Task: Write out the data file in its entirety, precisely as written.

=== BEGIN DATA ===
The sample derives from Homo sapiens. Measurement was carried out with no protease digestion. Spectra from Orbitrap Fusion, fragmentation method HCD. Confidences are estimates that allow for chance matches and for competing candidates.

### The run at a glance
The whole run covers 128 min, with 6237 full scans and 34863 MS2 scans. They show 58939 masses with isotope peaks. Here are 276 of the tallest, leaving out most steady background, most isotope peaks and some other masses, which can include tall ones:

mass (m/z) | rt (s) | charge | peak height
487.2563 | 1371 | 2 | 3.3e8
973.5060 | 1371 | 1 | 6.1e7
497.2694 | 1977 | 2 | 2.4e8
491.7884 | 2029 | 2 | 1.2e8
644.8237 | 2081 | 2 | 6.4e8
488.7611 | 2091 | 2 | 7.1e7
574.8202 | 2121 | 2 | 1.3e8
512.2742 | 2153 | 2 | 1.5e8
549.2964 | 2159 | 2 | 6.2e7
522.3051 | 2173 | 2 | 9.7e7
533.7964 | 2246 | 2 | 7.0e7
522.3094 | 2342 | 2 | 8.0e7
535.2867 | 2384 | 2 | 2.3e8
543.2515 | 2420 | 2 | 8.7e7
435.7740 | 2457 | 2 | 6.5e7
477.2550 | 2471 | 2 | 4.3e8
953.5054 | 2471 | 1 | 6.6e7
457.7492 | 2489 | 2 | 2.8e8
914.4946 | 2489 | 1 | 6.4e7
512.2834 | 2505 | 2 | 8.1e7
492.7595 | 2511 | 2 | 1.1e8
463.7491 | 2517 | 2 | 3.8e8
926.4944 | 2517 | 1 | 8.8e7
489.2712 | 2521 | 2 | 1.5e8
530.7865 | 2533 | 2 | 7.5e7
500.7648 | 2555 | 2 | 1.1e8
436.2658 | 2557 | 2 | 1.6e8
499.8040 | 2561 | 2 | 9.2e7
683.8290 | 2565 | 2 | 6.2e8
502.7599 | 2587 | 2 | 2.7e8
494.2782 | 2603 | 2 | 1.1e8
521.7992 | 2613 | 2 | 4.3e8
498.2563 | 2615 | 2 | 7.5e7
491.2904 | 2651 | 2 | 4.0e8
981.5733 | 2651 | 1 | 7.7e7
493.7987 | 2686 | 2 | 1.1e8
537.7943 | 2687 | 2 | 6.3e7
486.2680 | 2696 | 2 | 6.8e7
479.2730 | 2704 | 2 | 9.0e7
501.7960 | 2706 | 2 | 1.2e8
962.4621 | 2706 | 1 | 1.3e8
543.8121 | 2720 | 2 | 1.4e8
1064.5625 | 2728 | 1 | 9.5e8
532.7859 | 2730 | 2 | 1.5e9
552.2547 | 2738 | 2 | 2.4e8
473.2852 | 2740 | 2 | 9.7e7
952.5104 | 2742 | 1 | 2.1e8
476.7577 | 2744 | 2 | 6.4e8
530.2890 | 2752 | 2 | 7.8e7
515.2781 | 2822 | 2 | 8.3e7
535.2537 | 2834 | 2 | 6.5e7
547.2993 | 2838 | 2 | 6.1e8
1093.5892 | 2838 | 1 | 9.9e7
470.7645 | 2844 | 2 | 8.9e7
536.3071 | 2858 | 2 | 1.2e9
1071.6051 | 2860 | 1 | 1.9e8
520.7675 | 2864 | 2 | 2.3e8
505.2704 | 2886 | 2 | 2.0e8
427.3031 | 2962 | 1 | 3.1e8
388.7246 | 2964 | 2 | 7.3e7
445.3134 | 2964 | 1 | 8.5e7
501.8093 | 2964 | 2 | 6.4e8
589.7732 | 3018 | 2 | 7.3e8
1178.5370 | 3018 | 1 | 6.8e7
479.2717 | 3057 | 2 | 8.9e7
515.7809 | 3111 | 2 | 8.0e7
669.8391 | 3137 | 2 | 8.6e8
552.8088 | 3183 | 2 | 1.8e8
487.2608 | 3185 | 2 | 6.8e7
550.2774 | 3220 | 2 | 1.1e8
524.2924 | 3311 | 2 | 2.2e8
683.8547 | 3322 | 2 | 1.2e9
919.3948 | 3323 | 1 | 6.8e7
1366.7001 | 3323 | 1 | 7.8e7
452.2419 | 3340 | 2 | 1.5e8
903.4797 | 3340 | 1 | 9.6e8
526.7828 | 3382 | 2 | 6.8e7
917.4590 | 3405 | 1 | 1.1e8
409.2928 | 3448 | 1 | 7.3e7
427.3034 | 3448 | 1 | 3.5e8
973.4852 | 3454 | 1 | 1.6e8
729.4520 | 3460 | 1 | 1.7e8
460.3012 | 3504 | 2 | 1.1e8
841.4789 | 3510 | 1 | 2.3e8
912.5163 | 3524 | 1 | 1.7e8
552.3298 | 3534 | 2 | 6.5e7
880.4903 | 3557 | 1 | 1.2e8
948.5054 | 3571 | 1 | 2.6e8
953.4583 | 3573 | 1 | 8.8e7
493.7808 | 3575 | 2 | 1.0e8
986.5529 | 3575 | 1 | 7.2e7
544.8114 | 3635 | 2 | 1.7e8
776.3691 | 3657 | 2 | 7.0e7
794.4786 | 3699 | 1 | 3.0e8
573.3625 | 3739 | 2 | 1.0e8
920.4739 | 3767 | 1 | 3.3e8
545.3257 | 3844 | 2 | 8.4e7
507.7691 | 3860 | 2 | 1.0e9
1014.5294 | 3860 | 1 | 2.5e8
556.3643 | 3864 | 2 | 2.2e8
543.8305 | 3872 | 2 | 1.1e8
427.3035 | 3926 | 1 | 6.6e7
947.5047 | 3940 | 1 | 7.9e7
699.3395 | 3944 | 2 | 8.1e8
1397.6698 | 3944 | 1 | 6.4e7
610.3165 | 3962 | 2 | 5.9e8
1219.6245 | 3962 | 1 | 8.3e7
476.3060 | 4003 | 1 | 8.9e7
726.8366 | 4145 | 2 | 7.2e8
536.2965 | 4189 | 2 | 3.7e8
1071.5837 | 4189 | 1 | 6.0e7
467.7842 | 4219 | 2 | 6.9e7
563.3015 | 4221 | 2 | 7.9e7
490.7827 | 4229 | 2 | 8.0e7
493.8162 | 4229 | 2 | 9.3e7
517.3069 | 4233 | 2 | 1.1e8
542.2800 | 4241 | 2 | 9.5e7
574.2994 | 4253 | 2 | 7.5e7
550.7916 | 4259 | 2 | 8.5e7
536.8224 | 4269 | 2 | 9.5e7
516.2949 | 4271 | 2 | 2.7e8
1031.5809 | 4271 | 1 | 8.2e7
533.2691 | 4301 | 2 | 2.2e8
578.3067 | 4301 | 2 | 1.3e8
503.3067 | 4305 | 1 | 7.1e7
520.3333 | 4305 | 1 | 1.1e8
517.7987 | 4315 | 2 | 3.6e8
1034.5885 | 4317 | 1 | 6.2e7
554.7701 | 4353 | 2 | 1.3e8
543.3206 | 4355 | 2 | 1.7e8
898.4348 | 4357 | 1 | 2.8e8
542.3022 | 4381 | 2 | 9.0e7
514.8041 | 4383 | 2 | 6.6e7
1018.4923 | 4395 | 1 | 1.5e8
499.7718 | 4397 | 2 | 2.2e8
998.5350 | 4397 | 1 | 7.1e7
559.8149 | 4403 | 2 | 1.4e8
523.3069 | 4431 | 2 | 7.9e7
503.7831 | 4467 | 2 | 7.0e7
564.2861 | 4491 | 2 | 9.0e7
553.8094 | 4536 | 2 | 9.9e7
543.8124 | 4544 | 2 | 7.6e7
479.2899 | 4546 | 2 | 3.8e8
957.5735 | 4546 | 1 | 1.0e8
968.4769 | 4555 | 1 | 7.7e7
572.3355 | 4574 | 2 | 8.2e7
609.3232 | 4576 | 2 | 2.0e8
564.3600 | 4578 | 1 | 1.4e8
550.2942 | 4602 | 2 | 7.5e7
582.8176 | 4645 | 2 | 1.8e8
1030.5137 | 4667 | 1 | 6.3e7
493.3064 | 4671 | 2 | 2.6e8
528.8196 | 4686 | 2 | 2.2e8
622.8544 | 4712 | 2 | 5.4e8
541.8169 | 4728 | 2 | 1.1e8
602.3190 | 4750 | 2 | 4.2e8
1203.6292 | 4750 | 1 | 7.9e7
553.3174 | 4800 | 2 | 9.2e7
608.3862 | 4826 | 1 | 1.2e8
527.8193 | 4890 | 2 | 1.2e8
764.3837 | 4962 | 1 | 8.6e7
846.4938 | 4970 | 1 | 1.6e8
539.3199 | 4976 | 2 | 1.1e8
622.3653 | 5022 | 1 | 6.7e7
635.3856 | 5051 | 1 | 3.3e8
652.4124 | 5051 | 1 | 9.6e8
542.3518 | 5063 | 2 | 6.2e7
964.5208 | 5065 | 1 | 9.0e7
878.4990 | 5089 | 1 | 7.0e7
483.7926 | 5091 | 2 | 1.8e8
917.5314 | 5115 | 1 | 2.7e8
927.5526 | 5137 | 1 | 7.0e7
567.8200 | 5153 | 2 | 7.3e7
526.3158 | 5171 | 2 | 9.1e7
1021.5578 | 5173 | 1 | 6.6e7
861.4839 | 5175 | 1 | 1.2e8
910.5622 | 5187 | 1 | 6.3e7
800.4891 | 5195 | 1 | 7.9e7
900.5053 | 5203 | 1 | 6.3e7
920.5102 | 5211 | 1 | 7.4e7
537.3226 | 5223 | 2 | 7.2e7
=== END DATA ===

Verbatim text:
The sample derives from Homo sapiens. Measurement was carried out with no protease digestion. Spectra from Orbitrap Fusion, fragmentation method HCD. Confidences are estimates that allow for chance matches and for competing candidates.

### The run at a glance
The whole run covers 128 min, with 6237 full scans and 34863 MS2 scans. They show 58939 masses with isotope peaks. Here are 276 of the tallest, leaving out most steady background, most isotope peaks and some other masses, which can include tall ones:

mass (m/z) | rt (s) | charge | peak height
487.2563 | 1371 | 2 | 3.3e8
973.5060 | 1371 | 1 | 6.1e7
497.2694 | 1977 | 2 | 2.4e8
491.7884 | 2029 | 2 | 1.2e8
644.8237 | 2081 | 2 | 6.4e8
488.7611 | 2091 | 2 | 7.1e7
574.8202 | 2121 | 2 | 1.3e8
512.2742 | 2153 | 2 | 1.5e8
549.2964 | 2159 | 2 | 6.2e7
522.3051 | 2173 | 2 | 9.7e7
533.7964 | 2246 | 2 | 7.0e7
522.3094 | 2342 | 2 | 8.0e7
535.2867 | 2384 | 2 | 2.3e8
543.2515 | 2420 | 2 | 8.7e7
435.7740 | 2457 | 2 | 6.5e7
477.2550 | 2471 | 2 | 4.3e8
953.5054 | 2471 | 1 | 6.6e7
457.7492 | 2489 | 2 | 2.8e8
914.4946 | 2489 | 1 | 6.4e7
512.2834 | 2505 | 2 | 8.1e7
492.7595 | 2511 | 2 | 1.1e8
463.7491 | 2517 | 2 | 3.8e8
926.4944 | 2517 | 1 | 8.8e7
489.2712 | 2521 | 2 | 1.5e8
530.7865 | 2533 | 2 | 7.5e7
500.7648 | 2555 | 2 | 1.1e8
436.2658 | 2557 | 2 | 1.6e8
499.8040 | 2561 | 2 | 9.2e7
683.8290 | 2565 | 2 | 6.2e8
502.7599 | 2587 | 2 | 2.7e8
494.2782 | 2603 | 2 | 1.1e8
521.7992 | 2613 | 2 | 4.3e8
498.2563 | 2615 | 2 | 7.5e7
491.2904 | 2651 | 2 | 4.0e8
981.5733 | 2651 | 1 | 7.7e7
493.7987 | 2686 | 2 | 1.1e8
537.7943 | 2687 | 2 | 6.3e7
486.2680 | 2696 | 2 | 6.8e7
479.2730 | 2704 | 2 | 9.0e7
501.7960 | 2706 | 2 | 1.2e8
962.4621 | 2706 | 1 | 1.3e8
543.8121 | 2720 | 2 | 1.4e8
1064.5625 | 2728 | 1 | 9.5e8
532.7859 | 2730 | 2 | 1.5e9
552.2547 | 2738 | 2 | 2.4e8
473.2852 | 2740 | 2 | 9.7e7
952.5104 | 2742 | 1 | 2.1e8
476.7577 | 2744 | 2 | 6.4e8
530.2890 | 2752 | 2 | 7.8e7
515.2781 | 2822 | 2 | 8.3e7
535.2537 | 2834 | 2 | 6.5e7
547.2993 | 2838 | 2 | 6.1e8
1093.5892 | 2838 | 1 | 9.9e7
470.7645 | 2844 | 2 | 8.9e7
536.3071 | 2858 | 2 | 1.2e9
1071.6051 | 2860 | 1 | 1.9e8
520.7675 | 2864 | 2 | 2.3e8
505.2704 | 2886 | 2 | 2.0e8
427.3031 | 2962 | 1 | 3.1e8
388.7246 | 2964 | 2 | 7.3e7
445.3134 | 2964 | 1 | 8.5e7
501.8093 | 2964 | 2 | 6.4e8
589.7732 | 3018 | 2 | 7.3e8
1178.5370 | 3018 | 1 | 6.8e7
479.2717 | 3057 | 2 | 8.9e7
515.7809 | 3111 | 2 | 8.0e7
669.8391 | 3137 | 2 | 8.6e8
552.8088 | 3183 | 2 | 1.8e8
487.2608 | 3185 | 2 | 6.8e7
550.2774 | 3220 | 2 | 1.1e8
524.2924 | 3311 | 2 | 2.2e8
683.8547 | 3322 | 2 | 1.2e9
919.3948 | 3323 | 1 | 6.8e7
1366.7001 | 3323 | 1 | 7.8e7
452.2419 | 3340 | 2 | 1.5e8
903.4797 | 3340 | 1 | 9.6e8
526.7828 | 3382 | 2 | 6.8e7
917.4590 | 3405 | 1 | 1.1e8
409.2928 | 3448 | 1 | 7.3e7
427.3034 | 3448 | 1 | 3.5e8
973.4852 | 3454 | 1 | 1.6e8
729.4520 | 3460 | 1 | 1.7e8
460.3012 | 3504 | 2 | 1.1e8
841.4789 | 3510 | 1 | 2.3e8
912.5163 | 3524 | 1 | 1.7e8
552.3298 | 3534 | 2 | 6.5e7
880.4903 | 3557 | 1 | 1.2e8
948.5054 | 3571 | 1 | 2.6e8
953.4583 | 3573 | 1 | 8.8e7
493.7808 | 3575 | 2 | 1.0e8
986.5529 | 3575 | 1 | 7.2e7
544.8114 | 3635 | 2 | 1.7e8
776.3691 | 3657 | 2 | 7.0e7
794.4786 | 3699 | 1 | 3.0e8
573.3625 | 3739 | 2 | 1.0e8
920.4739 | 3767 | 1 | 3.3e8
545.3257 | 3844 | 2 | 8.4e7
507.7691 | 3860 | 2 | 1.0e9
1014.5294 | 3860 | 1 | 2.5e8
556.3643 | 3864 | 2 | 2.2e8
543.8305 | 3872 | 2 | 1.1e8
427.3035 | 3926 | 1 | 6.6e7
947.5047 | 3940 | 1 | 7.9e7
699.3395 | 3944 | 2 | 8.1e8
1397.6698 | 3944 | 1 | 6.4e7
610.3165 | 3962 | 2 | 5.9e8
1219.6245 | 3962 | 1 | 8.3e7
476.3060 | 4003 | 1 | 8.9e7
726.8366 | 4145 | 2 | 7.2e8
536.2965 | 4189 | 2 | 3.7e8
1071.5837 | 4189 | 1 | 6.0e7
467.7842 | 4219 | 2 | 6.9e7
563.3015 | 4221 | 2 | 7.9e7
490.7827 | 4229 | 2 | 8.0e7
493.8162 | 4229 | 2 | 9.3e7
517.3069 | 4233 | 2 | 1.1e8
542.2800 | 4241 | 2 | 9.5e7
574.2994 | 4253 | 2 | 7.5e7
550.7916 | 4259 | 2 | 8.5e7
536.8224 | 4269 | 2 | 9.5e7
516.2949 | 4271 | 2 | 2.7e8
1031.5809 | 4271 | 1 | 8.2e7
533.2691 | 4301 | 2 | 2.2e8
578.3067 | 4301 | 2 | 1.3e8
503.3067 | 4305 | 1 | 7.1e7
520.3333 | 4305 | 1 | 1.1e8
517.7987 | 4315 | 2 | 3.6e8
1034.5885 | 4317 | 1 | 6.2e7
554.7701 | 4353 | 2 | 1.3e8
543.3206 | 4355 | 2 | 1.7e8
898.4348 | 4357 | 1 | 2.8e8
542.3022 | 4381 | 2 | 9.0e7
514.8041 | 4383 | 2 | 6.6e7
1018.4923 | 4395 | 1 | 1.5e8
499.7718 | 4397 | 2 | 2.2e8
998.5350 | 4397 | 1 | 7.1e7
559.8149 | 4403 | 2 | 1.4e8
523.3069 | 4431 | 2 | 7.9e7
503.7831 | 4467 | 2 | 7.0e7
564.2861 | 4491 | 2 | 9.0e7
553.8094 | 4536 | 2 | 9.9e7
543.8124 | 4544 | 2 | 7.6e7
479.2899 | 4546 | 2 | 3.8e8
957.5735 | 4546 | 1 | 1.0e8
968.4769 | 4555 | 1 | 7.7e7
572.3355 | 4574 | 2 | 8.2e7
609.3232 | 4576 | 2 | 2.0e8
564.3600 | 4578 | 1 | 1.4e8
550.2942 | 4602 | 2 | 7.5e7
582.8176 | 4645 | 2 | 1.8e8
1030.5137 | 4667 | 1 | 6.3e7
493.3064 | 4671 | 2 | 2.6e8
528.8196 | 4686 | 2 | 2.2e8
622.8544 | 4712 | 2 | 5.4e8
541.8169 | 4728 | 2 | 1.1e8
602.3190 | 4750 | 2 | 4.2e8
1203.6292 | 4750 | 1 | 7.9e7
553.3174 | 4800 | 2 | 9.2e7
608.3862 | 4826 | 1 | 1.2e8
527.8193 | 4890 | 2 | 1.2e8
764.3837 | 4962 | 1 | 8.6e7
846.4938 | 4970 | 1 | 1.6e8
539.3199 | 4976 | 2 | 1.1e8
622.3653 | 5022 | 1 | 6.7e7
635.3856 | 5051 | 1 | 3.3e8
652.4124 | 5051 | 1 | 9.6e8
542.3518 | 5063 | 2 | 6.2e7
964.5208 | 5065 | 1 | 9.0e7
878.4990 | 5089 | 1 | 7.0e7
483.7926 | 5091 | 2 | 1.8e8
917.5314 | 5115 | 1 | 2.7e8
927.5526 | 5137 | 1 | 7.0e7
567.8200 | 5153 | 2 | 7.3e7
526.3158 | 5171 | 2 | 9.1e7
1021.5578 | 5173 | 1 | 6.6e7
861.4839 | 5175 | 1 | 1.2e8
910.5622 | 5187 | 1 | 6.3e7
800.4891 | 5195 | 1 | 7.9e7
900.5053 | 5203 | 1 | 6.3e7
920.5102 | 5211 | 1 | 7.4e7
537.3226 | 5223 | 2 | 7.2e7